Channeled Apple Snail (Pomacea canaliculata) (福壽螺) is a large-sized snail. The globular-shaped shells can have a wide variation of color with banded patterns of black, brown, green or yellow. Their bodies can be 6 cm wide to 8 cm tall with the shell extending up to 15 cm.
Bright reddish-pink eggs are laid on rice plants in groupings of 200-600. The eggs are bright red due to their high levels of carotenoid (organic pigment) components.
The aggressive and successful invasion of the apple snail in irrigated rice systems in many parts of Asia have led to significant economic damages. Direct-seeded rice suffers significantly more damage than trans-planted rice, because the snails consume greater amounts of the younger, more succulent plants. Snail damage in uncontrolled fields can be as high as 100% for rice seedlings in the germinating stage, as opposed to 20% on average in the transplanting stage. Overall most rice varieties tend to be directly seeded as opposed to transplanted, making them more susceptible to Pomacea canaliculata. Farmers in the infested areas are faced with the options of paying additional costs to control the spread of snails, replanting damaged areas of paddy, or ignoring the problem all together at the risk of potentially large yield losses.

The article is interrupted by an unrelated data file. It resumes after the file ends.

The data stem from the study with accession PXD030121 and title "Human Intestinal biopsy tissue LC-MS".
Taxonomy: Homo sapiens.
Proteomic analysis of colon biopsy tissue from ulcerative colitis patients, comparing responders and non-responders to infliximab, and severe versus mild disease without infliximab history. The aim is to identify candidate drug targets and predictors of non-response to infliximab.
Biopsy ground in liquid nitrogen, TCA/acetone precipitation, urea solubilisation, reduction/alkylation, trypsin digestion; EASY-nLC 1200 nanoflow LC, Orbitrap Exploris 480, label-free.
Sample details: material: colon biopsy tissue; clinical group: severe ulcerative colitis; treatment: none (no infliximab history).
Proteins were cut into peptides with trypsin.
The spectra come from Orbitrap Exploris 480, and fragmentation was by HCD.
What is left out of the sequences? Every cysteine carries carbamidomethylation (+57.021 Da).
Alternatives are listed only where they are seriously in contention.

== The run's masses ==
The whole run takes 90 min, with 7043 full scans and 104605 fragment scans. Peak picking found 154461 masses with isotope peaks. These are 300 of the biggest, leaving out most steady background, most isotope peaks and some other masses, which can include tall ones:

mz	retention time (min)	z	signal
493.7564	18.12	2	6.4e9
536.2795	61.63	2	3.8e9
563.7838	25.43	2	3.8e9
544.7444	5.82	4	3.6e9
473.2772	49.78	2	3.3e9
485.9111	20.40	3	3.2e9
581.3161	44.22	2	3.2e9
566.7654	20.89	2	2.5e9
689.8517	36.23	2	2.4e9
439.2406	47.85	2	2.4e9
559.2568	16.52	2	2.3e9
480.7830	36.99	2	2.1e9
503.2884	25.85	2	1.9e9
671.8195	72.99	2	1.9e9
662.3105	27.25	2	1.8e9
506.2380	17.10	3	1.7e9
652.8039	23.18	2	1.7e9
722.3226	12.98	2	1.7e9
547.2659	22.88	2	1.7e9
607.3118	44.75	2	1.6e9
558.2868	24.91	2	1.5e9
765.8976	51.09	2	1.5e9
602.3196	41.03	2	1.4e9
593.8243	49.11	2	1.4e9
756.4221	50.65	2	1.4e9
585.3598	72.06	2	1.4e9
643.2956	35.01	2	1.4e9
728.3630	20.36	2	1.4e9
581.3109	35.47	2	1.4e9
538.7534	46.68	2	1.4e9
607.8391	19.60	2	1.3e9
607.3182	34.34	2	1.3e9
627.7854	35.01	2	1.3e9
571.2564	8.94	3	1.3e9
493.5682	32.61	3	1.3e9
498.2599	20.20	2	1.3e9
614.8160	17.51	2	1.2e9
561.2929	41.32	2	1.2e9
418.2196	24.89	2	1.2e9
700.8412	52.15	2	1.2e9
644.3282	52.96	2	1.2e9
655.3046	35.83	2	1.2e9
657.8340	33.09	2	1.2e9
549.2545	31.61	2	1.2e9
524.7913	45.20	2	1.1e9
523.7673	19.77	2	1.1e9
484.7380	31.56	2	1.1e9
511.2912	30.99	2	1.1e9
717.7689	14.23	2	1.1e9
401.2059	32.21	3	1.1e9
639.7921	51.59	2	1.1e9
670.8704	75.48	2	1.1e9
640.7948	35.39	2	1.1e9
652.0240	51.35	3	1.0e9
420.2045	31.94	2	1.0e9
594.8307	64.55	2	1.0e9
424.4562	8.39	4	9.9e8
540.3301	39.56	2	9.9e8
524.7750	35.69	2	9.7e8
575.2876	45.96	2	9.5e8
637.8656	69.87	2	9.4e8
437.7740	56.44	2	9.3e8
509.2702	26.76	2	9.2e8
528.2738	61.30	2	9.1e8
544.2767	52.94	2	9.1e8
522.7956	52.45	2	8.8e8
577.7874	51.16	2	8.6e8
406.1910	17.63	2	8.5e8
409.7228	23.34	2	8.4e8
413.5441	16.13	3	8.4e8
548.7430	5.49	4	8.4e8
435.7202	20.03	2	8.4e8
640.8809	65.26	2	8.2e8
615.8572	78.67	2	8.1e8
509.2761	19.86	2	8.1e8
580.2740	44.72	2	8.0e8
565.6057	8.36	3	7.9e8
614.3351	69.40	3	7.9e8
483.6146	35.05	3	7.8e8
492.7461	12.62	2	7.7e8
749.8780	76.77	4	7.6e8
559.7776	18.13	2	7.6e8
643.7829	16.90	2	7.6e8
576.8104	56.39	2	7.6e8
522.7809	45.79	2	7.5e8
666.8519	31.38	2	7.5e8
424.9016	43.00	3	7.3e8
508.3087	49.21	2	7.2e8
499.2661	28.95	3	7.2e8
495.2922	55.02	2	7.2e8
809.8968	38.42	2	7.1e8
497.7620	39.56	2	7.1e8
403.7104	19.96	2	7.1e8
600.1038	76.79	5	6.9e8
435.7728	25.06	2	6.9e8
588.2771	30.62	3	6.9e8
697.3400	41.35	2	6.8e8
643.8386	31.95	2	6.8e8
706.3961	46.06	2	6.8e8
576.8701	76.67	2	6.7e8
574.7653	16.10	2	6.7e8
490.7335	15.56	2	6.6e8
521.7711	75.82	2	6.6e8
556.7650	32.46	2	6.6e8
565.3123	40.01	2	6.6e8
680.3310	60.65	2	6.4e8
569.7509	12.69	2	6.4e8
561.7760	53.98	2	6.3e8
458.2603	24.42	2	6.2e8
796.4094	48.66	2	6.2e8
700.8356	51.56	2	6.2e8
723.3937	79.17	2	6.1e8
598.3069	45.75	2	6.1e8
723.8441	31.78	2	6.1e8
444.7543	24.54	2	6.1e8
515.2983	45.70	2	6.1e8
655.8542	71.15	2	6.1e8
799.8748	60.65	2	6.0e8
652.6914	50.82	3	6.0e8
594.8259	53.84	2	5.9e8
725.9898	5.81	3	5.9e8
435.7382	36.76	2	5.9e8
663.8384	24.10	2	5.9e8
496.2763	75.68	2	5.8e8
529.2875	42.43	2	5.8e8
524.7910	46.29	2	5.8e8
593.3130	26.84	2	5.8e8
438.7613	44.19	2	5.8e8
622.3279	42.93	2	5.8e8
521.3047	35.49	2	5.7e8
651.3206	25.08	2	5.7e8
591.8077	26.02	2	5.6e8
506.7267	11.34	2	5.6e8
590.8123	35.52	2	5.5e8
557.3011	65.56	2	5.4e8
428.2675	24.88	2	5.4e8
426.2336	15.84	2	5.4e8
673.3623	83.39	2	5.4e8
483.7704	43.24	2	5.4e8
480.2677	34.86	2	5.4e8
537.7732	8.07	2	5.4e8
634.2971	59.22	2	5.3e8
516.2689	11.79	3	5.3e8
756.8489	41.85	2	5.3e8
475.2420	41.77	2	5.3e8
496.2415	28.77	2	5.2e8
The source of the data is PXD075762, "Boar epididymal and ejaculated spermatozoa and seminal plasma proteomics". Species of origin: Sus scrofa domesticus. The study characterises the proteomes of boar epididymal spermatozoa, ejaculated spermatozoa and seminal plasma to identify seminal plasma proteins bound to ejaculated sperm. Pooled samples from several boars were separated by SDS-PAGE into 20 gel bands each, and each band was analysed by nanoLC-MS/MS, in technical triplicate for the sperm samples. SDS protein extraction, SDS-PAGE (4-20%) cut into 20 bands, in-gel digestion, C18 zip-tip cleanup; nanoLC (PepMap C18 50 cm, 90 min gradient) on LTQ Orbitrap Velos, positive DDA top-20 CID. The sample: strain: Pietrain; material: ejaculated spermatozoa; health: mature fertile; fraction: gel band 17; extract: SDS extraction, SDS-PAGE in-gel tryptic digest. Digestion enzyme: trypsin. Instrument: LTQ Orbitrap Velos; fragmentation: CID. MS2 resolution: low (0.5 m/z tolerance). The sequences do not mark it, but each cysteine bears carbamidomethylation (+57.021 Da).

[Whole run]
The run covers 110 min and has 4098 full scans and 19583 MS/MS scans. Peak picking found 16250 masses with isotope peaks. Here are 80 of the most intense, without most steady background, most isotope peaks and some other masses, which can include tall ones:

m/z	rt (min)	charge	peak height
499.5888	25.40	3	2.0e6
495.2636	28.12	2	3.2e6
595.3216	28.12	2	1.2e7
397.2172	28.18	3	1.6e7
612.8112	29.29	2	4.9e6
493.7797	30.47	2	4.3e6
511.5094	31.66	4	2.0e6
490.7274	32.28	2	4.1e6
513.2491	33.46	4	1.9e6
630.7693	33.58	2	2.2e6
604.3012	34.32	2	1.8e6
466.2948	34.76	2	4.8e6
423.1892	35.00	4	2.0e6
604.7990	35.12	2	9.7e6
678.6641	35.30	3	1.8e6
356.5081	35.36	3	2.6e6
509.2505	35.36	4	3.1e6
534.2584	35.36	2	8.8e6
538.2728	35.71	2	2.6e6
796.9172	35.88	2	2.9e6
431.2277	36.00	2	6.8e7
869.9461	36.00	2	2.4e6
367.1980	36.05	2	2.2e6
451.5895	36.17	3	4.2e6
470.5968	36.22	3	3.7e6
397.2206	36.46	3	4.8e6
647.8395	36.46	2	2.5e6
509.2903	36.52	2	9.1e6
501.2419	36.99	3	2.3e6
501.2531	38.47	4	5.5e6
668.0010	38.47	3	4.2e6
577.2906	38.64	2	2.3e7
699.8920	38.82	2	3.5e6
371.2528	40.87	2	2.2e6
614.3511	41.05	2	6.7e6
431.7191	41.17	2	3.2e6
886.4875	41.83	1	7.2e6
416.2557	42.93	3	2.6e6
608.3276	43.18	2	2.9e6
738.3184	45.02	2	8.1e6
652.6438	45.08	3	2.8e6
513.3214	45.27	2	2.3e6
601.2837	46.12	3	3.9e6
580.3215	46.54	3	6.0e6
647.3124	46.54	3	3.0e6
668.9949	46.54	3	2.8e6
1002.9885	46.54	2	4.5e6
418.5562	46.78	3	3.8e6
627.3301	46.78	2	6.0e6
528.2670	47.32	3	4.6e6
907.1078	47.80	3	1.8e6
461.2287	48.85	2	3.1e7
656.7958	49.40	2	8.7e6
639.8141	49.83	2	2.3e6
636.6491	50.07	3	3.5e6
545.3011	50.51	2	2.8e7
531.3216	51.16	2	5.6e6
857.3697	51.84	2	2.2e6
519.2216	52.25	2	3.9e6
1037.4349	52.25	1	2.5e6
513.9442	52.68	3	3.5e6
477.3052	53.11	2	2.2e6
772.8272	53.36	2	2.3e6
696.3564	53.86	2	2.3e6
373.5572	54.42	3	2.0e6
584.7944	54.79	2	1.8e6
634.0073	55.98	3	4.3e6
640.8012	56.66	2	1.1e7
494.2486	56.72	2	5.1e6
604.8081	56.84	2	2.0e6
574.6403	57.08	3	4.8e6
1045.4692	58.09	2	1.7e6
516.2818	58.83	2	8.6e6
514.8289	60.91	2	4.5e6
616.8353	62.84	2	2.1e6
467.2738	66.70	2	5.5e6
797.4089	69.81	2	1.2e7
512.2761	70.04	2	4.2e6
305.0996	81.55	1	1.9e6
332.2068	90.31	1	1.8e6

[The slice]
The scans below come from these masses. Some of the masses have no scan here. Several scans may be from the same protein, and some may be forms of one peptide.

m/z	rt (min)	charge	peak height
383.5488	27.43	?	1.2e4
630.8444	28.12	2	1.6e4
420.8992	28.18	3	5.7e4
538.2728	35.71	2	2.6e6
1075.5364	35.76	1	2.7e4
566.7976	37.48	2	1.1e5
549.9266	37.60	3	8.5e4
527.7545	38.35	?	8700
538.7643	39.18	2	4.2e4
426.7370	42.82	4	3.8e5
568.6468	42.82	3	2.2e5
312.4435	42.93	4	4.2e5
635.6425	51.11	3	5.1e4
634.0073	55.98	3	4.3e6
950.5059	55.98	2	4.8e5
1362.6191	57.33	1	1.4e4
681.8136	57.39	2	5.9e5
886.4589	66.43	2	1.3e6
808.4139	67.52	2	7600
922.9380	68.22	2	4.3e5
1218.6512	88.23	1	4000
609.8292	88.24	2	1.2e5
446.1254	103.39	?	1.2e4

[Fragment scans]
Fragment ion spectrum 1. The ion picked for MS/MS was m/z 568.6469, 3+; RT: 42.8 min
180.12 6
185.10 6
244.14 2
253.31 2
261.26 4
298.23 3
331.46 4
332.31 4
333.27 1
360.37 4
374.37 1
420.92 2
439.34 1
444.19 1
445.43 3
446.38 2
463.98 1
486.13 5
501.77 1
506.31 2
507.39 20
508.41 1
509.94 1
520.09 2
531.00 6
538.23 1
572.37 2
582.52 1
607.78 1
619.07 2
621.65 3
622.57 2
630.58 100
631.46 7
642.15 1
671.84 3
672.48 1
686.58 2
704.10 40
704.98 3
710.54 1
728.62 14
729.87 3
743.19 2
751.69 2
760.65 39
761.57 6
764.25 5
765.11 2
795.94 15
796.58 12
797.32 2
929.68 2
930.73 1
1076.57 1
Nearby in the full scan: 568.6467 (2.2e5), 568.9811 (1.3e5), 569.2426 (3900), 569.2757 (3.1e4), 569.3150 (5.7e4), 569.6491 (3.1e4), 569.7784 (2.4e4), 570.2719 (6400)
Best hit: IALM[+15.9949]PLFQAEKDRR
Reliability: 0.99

Pomacea canaliculata transmits the rat lungworm Angiostrongylus Cantonensis which can infect humans if they eat raw or undercooked Pomacea Canaliculata. The parasite Angiostrongylus Cantonensis causes eosinophilic meningitis, which undetected will slowly destroy the human brain and is very fatal.
The snail, indigenous to South America, was introduced into Taiwan from Argentina for commercial production in the 1980s. From Taiwan, the snail was distributed to developing countries to help the rural poor earn additional income through backyard rearing and to supplement protein in their diets. The snail was introduced without prior studies on market demands or its impact on the ecosystem. The snail has spread from South America to Southeast Asia and reached Hawaii in the 1990s.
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